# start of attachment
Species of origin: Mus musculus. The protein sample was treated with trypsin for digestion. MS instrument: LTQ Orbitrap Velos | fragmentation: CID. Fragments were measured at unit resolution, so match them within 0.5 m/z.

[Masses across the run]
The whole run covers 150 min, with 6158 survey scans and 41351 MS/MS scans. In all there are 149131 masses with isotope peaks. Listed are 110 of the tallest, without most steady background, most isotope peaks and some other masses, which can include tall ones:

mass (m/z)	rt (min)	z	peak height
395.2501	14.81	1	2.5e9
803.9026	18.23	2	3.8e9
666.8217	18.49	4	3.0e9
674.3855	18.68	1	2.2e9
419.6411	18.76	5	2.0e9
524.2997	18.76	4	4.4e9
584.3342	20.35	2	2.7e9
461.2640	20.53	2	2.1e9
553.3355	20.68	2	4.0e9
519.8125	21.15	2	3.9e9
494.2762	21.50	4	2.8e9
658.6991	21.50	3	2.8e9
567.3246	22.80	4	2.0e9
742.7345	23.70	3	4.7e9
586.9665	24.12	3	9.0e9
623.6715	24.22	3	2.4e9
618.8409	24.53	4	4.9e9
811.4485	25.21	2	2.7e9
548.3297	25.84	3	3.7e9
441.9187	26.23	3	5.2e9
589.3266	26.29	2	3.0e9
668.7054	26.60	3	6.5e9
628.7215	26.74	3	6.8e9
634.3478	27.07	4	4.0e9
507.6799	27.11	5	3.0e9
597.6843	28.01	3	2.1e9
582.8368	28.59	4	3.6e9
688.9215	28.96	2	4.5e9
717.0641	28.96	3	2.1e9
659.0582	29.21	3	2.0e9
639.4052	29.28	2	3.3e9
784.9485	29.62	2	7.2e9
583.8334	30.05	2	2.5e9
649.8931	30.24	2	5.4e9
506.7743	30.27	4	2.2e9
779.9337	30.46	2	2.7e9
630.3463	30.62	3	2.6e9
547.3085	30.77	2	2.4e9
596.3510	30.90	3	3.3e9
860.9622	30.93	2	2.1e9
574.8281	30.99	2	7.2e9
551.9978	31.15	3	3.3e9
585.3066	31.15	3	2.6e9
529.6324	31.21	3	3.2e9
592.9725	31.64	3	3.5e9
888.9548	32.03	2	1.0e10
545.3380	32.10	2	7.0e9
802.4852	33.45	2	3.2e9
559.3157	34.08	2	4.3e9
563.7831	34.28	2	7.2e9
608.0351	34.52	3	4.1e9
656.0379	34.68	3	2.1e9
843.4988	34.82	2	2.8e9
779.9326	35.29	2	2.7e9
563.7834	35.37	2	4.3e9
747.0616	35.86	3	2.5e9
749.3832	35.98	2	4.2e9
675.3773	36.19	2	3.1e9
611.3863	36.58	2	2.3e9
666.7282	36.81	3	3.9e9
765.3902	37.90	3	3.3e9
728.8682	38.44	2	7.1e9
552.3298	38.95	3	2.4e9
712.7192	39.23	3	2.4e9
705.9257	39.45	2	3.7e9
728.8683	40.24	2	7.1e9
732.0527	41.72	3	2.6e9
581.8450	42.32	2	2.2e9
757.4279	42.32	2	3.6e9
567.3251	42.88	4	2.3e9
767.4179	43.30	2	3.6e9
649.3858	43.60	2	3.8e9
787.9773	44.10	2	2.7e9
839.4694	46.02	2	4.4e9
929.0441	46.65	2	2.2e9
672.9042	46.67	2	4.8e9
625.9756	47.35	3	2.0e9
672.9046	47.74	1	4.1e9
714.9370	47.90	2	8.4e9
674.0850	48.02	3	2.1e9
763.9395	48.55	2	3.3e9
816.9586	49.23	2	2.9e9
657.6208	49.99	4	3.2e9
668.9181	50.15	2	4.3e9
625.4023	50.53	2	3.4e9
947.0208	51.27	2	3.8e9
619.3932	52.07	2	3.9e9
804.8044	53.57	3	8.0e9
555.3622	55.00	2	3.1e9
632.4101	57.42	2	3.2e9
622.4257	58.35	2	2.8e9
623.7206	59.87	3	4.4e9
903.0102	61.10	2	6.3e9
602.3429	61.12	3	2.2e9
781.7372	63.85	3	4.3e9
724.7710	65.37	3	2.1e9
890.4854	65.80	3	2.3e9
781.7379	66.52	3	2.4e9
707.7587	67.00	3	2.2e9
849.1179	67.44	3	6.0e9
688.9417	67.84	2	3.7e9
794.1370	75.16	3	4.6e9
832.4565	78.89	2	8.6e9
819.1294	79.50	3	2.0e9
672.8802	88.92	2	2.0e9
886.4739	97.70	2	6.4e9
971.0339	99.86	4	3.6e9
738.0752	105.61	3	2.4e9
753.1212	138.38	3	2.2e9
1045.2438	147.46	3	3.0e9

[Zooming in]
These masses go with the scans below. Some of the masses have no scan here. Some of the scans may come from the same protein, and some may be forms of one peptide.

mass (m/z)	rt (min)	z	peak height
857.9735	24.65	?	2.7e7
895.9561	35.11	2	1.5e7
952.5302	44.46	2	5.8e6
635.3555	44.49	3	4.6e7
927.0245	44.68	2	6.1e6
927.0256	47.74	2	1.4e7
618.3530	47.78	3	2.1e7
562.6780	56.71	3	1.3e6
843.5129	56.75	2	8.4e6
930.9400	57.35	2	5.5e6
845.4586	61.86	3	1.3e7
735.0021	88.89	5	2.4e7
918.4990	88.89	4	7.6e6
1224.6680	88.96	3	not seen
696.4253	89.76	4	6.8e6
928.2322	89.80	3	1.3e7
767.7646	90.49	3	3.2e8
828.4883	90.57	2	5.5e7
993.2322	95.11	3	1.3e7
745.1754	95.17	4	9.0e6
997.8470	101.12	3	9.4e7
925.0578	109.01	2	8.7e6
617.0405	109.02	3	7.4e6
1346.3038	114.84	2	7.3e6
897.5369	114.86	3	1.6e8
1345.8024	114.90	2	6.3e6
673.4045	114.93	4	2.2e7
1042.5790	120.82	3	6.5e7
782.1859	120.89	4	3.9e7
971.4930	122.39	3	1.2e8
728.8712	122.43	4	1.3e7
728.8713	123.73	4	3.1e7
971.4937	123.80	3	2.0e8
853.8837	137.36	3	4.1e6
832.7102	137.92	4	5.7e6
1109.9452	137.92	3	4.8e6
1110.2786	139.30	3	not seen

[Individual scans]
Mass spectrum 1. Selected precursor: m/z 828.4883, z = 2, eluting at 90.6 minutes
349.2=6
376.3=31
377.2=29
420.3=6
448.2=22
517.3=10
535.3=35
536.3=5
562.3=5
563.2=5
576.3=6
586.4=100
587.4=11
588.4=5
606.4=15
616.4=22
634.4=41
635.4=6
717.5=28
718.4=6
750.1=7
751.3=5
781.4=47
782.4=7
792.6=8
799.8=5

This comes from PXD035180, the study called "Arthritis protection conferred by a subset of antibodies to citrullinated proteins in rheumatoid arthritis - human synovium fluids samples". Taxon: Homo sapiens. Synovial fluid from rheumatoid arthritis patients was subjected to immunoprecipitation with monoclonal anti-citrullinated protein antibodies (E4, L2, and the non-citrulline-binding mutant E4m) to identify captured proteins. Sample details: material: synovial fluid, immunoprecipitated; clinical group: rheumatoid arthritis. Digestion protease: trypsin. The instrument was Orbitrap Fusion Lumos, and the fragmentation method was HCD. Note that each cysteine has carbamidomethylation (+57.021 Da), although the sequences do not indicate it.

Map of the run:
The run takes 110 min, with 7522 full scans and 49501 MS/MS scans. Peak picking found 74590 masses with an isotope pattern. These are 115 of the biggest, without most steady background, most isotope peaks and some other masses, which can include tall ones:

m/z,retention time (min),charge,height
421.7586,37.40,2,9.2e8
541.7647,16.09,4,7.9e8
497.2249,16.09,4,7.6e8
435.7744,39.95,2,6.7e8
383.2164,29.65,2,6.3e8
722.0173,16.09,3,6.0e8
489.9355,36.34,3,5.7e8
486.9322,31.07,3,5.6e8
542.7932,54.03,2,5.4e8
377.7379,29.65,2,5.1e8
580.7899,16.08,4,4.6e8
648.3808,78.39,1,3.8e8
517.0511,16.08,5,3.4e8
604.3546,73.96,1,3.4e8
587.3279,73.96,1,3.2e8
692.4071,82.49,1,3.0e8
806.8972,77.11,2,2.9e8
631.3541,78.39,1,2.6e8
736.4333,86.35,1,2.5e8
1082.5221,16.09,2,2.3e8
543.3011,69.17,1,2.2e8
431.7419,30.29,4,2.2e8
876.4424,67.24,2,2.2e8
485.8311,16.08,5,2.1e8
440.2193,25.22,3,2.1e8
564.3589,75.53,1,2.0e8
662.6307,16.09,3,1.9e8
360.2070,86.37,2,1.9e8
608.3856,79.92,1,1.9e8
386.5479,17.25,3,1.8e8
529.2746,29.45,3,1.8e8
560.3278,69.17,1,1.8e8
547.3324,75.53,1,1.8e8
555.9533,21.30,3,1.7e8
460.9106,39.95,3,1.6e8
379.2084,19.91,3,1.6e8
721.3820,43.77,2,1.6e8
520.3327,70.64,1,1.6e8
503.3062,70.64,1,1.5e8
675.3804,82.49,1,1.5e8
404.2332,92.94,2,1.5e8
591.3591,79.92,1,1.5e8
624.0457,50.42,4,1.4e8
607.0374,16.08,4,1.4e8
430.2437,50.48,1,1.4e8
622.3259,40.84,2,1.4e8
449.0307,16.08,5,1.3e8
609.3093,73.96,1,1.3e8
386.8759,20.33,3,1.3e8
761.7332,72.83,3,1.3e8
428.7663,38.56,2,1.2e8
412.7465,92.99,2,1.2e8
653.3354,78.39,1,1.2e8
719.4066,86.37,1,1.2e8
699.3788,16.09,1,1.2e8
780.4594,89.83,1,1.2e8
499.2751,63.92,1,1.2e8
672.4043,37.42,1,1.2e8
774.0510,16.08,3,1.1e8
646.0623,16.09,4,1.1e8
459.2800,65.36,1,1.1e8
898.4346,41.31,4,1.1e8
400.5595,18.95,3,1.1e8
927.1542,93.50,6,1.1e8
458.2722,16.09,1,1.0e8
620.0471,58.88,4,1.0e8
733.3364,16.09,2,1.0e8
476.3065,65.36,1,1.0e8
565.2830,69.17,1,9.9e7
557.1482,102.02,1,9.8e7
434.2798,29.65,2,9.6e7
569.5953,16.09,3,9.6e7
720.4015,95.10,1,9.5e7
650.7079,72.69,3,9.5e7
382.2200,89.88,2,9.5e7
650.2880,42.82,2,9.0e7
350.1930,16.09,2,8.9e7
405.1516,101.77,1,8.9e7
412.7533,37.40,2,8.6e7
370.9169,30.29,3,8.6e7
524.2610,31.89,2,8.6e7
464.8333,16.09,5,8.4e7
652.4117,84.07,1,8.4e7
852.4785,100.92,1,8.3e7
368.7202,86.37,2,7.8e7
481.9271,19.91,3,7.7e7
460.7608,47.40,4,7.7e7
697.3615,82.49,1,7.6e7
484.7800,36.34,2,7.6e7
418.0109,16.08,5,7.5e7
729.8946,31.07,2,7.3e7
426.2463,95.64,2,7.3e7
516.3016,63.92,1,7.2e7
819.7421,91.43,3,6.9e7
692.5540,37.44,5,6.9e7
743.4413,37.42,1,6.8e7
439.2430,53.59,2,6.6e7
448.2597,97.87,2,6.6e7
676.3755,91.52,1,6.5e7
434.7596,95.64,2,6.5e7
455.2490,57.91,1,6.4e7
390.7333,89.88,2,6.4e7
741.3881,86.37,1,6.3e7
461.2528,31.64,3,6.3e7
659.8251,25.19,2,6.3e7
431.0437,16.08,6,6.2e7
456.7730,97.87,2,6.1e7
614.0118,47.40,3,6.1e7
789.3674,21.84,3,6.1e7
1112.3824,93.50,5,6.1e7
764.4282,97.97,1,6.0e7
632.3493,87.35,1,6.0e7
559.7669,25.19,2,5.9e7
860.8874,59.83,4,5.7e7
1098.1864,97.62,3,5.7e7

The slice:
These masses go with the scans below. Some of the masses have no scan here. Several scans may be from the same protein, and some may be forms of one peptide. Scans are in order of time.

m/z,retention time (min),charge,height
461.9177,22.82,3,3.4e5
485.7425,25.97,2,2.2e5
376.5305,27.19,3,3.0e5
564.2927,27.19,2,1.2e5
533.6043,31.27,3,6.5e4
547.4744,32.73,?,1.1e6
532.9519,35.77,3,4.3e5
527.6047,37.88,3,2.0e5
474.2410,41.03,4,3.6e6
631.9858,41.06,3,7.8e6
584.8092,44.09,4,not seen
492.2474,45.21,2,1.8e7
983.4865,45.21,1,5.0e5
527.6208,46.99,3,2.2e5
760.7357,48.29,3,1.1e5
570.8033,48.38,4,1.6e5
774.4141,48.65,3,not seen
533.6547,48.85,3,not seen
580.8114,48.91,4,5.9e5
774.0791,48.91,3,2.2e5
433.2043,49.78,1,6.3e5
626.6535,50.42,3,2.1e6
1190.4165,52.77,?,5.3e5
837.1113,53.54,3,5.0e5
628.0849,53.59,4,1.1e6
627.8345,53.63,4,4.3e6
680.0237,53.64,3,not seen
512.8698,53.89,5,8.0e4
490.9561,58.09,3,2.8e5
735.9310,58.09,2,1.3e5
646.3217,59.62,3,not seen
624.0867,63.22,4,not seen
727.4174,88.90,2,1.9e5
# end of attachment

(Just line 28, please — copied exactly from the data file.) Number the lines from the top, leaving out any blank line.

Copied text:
634.3478	27.07	4	4.0e9